BillheadshotBy: Michael Landauer / Dallas Morning News

Orginally published January 28, 2011
Bill Bernstein is deputy director of Dallas-based Mosaic Family Services, a nonprofit organization that has helped more than 250 victims of human trafficking in North Texas. He is also co-chair of the Freedom Network USA, a coalition of agencies from across the country that provide social and legal services to trafficking survivors. This week, he was in Washington to speak to lawmakers on the issue.

There’s a lot of talk about the Super Bowl attracting sex workers, strippers and human traffickers. Is this exaggerated? Just how strong is the link between major sports events like this and human trafficking?

Advocates working with victims of human trafficking are encouraged by the attention the issue gets because of major events like this. There may be illegal activities going on connected with the Super Bowl, but we must also remember that human trafficking involves the control of one person by another using force, fraud or coercion.

Whatever the issue is surrounding major events like the World Cup or the Super Bowl, there is no debate that human trafficking is a major problem worldwide every day of the year. When the Super Bowl leaves North Texas, human trafficking will still be a problem here.

What does human trafficking look like in Dallas? What are people not seeing that they should know about?

Texas has certainly seen a disproportionate number of human trafficking cases. First, let’s use a more accurate word: What we are really talking about is slavery. We’re not talking about movement or travel; we’re talking about control.

As we know, the economy is better in the D-FW area than in much of the country, and the metroplex is at a north-south, east-west crossroads. The driving force behind trafficking is economics — money. So it makes sense that it’s an issue here. We know it’s happening here, and we assume there are many, many more victims whose suffering has not been uncovered.

Who is being trafficked through North Texas?

We’ve seen a lot of different kinds of cases. We’ve seen women working in nightclubs. In massage parlors. Men and women in domestic servitude, in agricultural work, in factory work, in nursing homes, in hotels and motels, and in many other types of labor. But there is no typical human trafficking case.

There was a woman who was a domestic servant in a house. She was never allowed to speak to anyone. She slept on a landing at the top of the stairs, even though the house had many bedrooms. Her papers were in the owner’s control. She was not paid, although she was told that money was being sent to her family. A person doing some work at the house became suspicious, and, eventually, with some support, she was brave enough to run away.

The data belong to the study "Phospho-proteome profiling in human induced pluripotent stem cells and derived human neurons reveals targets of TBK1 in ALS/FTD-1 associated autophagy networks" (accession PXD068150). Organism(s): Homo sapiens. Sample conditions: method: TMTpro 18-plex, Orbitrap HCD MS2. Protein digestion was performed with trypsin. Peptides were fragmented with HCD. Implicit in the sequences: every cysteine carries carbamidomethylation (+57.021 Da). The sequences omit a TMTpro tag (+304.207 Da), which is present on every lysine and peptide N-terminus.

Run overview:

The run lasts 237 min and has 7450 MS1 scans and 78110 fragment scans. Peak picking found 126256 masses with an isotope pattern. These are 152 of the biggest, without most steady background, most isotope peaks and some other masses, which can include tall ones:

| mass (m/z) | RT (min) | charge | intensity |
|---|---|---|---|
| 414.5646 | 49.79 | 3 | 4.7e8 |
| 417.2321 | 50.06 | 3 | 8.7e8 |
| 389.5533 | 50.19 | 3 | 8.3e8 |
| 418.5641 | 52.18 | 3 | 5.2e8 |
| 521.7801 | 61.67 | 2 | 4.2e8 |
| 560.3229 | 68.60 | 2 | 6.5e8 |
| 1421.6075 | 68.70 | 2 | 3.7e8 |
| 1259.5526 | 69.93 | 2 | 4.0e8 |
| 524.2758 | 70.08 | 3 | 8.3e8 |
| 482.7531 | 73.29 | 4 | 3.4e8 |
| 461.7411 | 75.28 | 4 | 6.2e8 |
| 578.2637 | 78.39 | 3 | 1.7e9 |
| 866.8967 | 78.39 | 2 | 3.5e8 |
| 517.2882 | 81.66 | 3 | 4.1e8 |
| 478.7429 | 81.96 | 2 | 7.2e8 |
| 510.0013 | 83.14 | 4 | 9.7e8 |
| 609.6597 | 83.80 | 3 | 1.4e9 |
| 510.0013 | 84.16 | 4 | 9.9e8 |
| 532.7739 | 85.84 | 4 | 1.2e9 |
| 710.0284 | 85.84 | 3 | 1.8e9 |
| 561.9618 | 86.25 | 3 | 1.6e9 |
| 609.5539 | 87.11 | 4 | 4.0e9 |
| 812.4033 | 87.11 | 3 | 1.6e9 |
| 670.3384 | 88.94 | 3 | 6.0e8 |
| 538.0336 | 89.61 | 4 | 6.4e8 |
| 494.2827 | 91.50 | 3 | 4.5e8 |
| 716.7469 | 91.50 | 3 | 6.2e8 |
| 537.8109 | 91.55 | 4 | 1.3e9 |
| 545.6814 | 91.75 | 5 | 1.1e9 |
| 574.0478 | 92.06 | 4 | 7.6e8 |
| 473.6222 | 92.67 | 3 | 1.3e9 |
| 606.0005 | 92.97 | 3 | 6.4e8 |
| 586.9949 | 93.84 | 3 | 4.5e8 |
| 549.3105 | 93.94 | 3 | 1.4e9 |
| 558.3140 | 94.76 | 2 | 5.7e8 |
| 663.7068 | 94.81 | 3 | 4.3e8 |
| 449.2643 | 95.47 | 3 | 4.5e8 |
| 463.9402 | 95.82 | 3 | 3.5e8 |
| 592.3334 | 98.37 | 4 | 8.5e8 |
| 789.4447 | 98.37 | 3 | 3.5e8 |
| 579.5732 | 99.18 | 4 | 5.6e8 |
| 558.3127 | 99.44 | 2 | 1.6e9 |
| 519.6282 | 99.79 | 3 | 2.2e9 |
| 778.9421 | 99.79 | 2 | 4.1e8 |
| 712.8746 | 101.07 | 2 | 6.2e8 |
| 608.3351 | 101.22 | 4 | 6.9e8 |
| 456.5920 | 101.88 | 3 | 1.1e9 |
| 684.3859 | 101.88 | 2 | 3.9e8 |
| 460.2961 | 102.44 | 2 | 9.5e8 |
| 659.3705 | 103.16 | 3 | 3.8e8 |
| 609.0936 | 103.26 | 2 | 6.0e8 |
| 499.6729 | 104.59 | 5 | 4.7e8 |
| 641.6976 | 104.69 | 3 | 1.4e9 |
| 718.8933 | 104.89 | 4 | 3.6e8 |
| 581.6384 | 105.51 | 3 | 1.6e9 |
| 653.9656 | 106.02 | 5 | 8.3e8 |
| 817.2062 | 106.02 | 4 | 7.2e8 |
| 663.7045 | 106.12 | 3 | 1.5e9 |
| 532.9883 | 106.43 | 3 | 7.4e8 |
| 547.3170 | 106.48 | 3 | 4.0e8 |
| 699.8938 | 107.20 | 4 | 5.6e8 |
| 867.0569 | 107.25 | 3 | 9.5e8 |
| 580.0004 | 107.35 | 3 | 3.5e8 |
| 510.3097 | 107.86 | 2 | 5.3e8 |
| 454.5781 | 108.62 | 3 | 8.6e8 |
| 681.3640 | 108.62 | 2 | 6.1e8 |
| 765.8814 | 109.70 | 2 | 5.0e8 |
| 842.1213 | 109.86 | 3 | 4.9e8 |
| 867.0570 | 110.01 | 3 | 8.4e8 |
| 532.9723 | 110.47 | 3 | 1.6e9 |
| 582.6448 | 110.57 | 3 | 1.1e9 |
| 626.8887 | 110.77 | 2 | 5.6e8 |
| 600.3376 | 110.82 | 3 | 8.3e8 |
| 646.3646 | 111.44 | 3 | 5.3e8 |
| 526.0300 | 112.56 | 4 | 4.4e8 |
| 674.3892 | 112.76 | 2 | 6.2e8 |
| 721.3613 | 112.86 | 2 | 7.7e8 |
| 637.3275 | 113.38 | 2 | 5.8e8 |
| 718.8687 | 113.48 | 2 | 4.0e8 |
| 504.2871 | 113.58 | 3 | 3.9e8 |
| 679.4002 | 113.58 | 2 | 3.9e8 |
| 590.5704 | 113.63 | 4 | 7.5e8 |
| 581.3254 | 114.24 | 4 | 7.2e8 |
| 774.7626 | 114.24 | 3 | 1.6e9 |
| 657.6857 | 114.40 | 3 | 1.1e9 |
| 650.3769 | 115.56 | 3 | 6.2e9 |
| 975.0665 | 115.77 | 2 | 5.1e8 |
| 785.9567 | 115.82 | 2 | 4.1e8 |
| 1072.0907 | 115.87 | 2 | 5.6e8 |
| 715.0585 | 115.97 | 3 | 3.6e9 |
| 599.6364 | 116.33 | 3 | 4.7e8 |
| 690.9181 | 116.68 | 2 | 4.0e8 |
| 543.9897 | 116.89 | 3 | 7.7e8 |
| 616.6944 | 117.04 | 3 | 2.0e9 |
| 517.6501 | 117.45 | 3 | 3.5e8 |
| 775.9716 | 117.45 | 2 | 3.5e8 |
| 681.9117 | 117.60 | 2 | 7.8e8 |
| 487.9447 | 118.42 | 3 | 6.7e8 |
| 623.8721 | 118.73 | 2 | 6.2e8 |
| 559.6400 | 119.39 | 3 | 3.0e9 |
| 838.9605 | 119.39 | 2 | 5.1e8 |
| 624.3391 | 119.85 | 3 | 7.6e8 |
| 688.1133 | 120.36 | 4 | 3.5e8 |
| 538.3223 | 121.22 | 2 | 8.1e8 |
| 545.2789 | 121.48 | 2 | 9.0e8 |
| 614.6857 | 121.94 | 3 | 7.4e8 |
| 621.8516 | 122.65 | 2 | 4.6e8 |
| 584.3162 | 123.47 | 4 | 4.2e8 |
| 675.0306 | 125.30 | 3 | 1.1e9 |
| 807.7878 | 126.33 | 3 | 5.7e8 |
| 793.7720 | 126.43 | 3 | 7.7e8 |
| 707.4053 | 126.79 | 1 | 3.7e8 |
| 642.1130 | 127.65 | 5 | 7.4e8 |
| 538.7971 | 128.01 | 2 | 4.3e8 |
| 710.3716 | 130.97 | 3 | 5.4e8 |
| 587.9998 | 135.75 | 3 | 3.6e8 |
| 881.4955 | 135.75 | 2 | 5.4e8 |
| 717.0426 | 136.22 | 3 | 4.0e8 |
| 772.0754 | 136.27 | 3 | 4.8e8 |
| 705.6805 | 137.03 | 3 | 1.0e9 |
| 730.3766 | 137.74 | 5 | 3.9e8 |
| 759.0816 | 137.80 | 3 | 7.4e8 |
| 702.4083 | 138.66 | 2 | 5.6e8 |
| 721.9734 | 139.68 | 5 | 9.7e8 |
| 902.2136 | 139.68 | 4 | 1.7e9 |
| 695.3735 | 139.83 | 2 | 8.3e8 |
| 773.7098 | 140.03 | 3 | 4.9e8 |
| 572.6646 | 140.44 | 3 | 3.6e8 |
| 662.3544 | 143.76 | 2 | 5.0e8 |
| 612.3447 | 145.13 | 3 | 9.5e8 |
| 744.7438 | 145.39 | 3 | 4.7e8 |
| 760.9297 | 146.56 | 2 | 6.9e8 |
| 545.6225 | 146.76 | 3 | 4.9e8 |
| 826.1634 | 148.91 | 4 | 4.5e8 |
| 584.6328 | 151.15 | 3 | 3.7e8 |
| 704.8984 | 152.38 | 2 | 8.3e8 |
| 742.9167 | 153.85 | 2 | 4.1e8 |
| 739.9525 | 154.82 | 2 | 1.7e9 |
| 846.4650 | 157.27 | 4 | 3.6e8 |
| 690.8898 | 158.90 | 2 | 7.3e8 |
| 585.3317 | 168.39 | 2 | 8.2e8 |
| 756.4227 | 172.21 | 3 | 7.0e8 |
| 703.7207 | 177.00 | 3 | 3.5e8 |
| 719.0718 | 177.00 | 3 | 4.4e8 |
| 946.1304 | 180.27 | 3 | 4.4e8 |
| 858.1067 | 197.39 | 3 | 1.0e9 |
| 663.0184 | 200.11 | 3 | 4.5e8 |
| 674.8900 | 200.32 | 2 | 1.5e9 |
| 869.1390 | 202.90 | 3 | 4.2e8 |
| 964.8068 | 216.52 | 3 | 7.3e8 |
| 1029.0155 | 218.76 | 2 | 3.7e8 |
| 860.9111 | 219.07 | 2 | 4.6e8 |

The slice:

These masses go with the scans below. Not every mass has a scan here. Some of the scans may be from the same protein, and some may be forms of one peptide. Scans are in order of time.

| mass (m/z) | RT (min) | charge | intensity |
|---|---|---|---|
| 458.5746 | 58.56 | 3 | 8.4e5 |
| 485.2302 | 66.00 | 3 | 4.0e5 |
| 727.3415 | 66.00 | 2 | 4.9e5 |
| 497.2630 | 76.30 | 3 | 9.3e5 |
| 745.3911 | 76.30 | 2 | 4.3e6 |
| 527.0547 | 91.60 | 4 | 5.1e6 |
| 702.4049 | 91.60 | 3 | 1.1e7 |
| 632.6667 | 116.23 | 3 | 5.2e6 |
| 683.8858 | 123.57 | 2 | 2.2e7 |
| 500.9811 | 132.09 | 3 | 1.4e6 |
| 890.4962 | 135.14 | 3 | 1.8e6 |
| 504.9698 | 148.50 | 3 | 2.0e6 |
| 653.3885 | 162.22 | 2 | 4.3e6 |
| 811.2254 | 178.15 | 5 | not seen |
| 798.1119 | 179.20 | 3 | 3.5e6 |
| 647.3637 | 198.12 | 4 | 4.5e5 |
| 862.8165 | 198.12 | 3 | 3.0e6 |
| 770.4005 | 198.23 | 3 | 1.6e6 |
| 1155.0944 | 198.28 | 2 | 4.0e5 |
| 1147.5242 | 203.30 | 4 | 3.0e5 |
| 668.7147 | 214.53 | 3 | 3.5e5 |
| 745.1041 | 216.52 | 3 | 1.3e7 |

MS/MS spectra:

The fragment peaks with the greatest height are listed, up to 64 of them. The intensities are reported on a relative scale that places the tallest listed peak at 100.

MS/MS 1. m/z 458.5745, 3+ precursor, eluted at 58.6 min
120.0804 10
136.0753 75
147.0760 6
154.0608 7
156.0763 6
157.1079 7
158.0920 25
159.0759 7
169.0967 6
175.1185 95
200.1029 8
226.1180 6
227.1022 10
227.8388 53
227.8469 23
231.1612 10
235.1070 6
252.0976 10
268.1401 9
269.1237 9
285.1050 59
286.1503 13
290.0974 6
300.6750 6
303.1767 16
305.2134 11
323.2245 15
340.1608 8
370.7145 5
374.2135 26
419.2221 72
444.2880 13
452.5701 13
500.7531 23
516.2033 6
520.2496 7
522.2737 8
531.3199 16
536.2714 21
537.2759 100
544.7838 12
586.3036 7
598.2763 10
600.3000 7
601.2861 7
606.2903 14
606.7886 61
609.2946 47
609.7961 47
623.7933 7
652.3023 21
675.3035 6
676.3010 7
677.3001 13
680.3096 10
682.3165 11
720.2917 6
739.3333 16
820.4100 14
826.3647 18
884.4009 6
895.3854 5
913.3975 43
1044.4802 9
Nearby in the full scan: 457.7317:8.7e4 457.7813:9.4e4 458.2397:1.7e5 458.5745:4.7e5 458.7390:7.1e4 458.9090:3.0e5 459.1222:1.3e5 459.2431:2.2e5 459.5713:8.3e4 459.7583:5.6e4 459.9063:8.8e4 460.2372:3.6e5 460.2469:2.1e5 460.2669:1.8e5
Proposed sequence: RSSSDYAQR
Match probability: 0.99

You are part of a regional task force devoted to this issue. Does law enforcement in North Texas devote enough resources to fighting the sex trade? Specifically, what more should be done?

The North Texas area is really setting a model for the rest of the country. A true task force of law enforcement personnel started about a year ago, housed in the office of Homeland Security investigations. It involves several local and federal enforcement agencies, from Dallas, Fort Worth and suburban areas.

Now, is this all talk or are you seeing real results?

They do good work. We are told that many cases are being investigated. I trust the enforcement people on this task force, and I am confident that things are moving along. There are issues they cannot talk about, since they involve ongoing investigations.

How did you get involved in this issue? Is there a specific case or someone you think of that keeps you from giving up the fight?

I’ve been working at Mosaic for 14 years now, and I started the program working with immigrants and refugees who are survivors of domestic violence. In 2001, there was a big case dealing with a large number of Vietnamese workers on the island of American Samoa, who actually threw a message in a bottle over a wall. Eventually, their message was discovered, and they were recovered. About 25 were brought to Dallas, and we were contacted by the federal authorities to help these people settle here because of our work with refugees.

What does success look like after a rescue operation like that?

After having begun their lives in Dallas, some of the women were flown to Hawaii to testify against the person who had controlled their lives for so long, which, as you might imagine, was a very stressful thing to do. The man who ran the factory was sentenced to 40 years in a federal penitentiary. He will be there for a very, very long time. The women brought their families to Dallas and got jobs, and it’s very gratifying to see them become self-sufficient, making lives for themselves here.

This interview was conducted, condensed and edited by Dallas Morning News Assistant Editorial Page Editor Michael Landauer. His e-mail address is Bill Bernstein’s e-mail address is Mosaic’s website is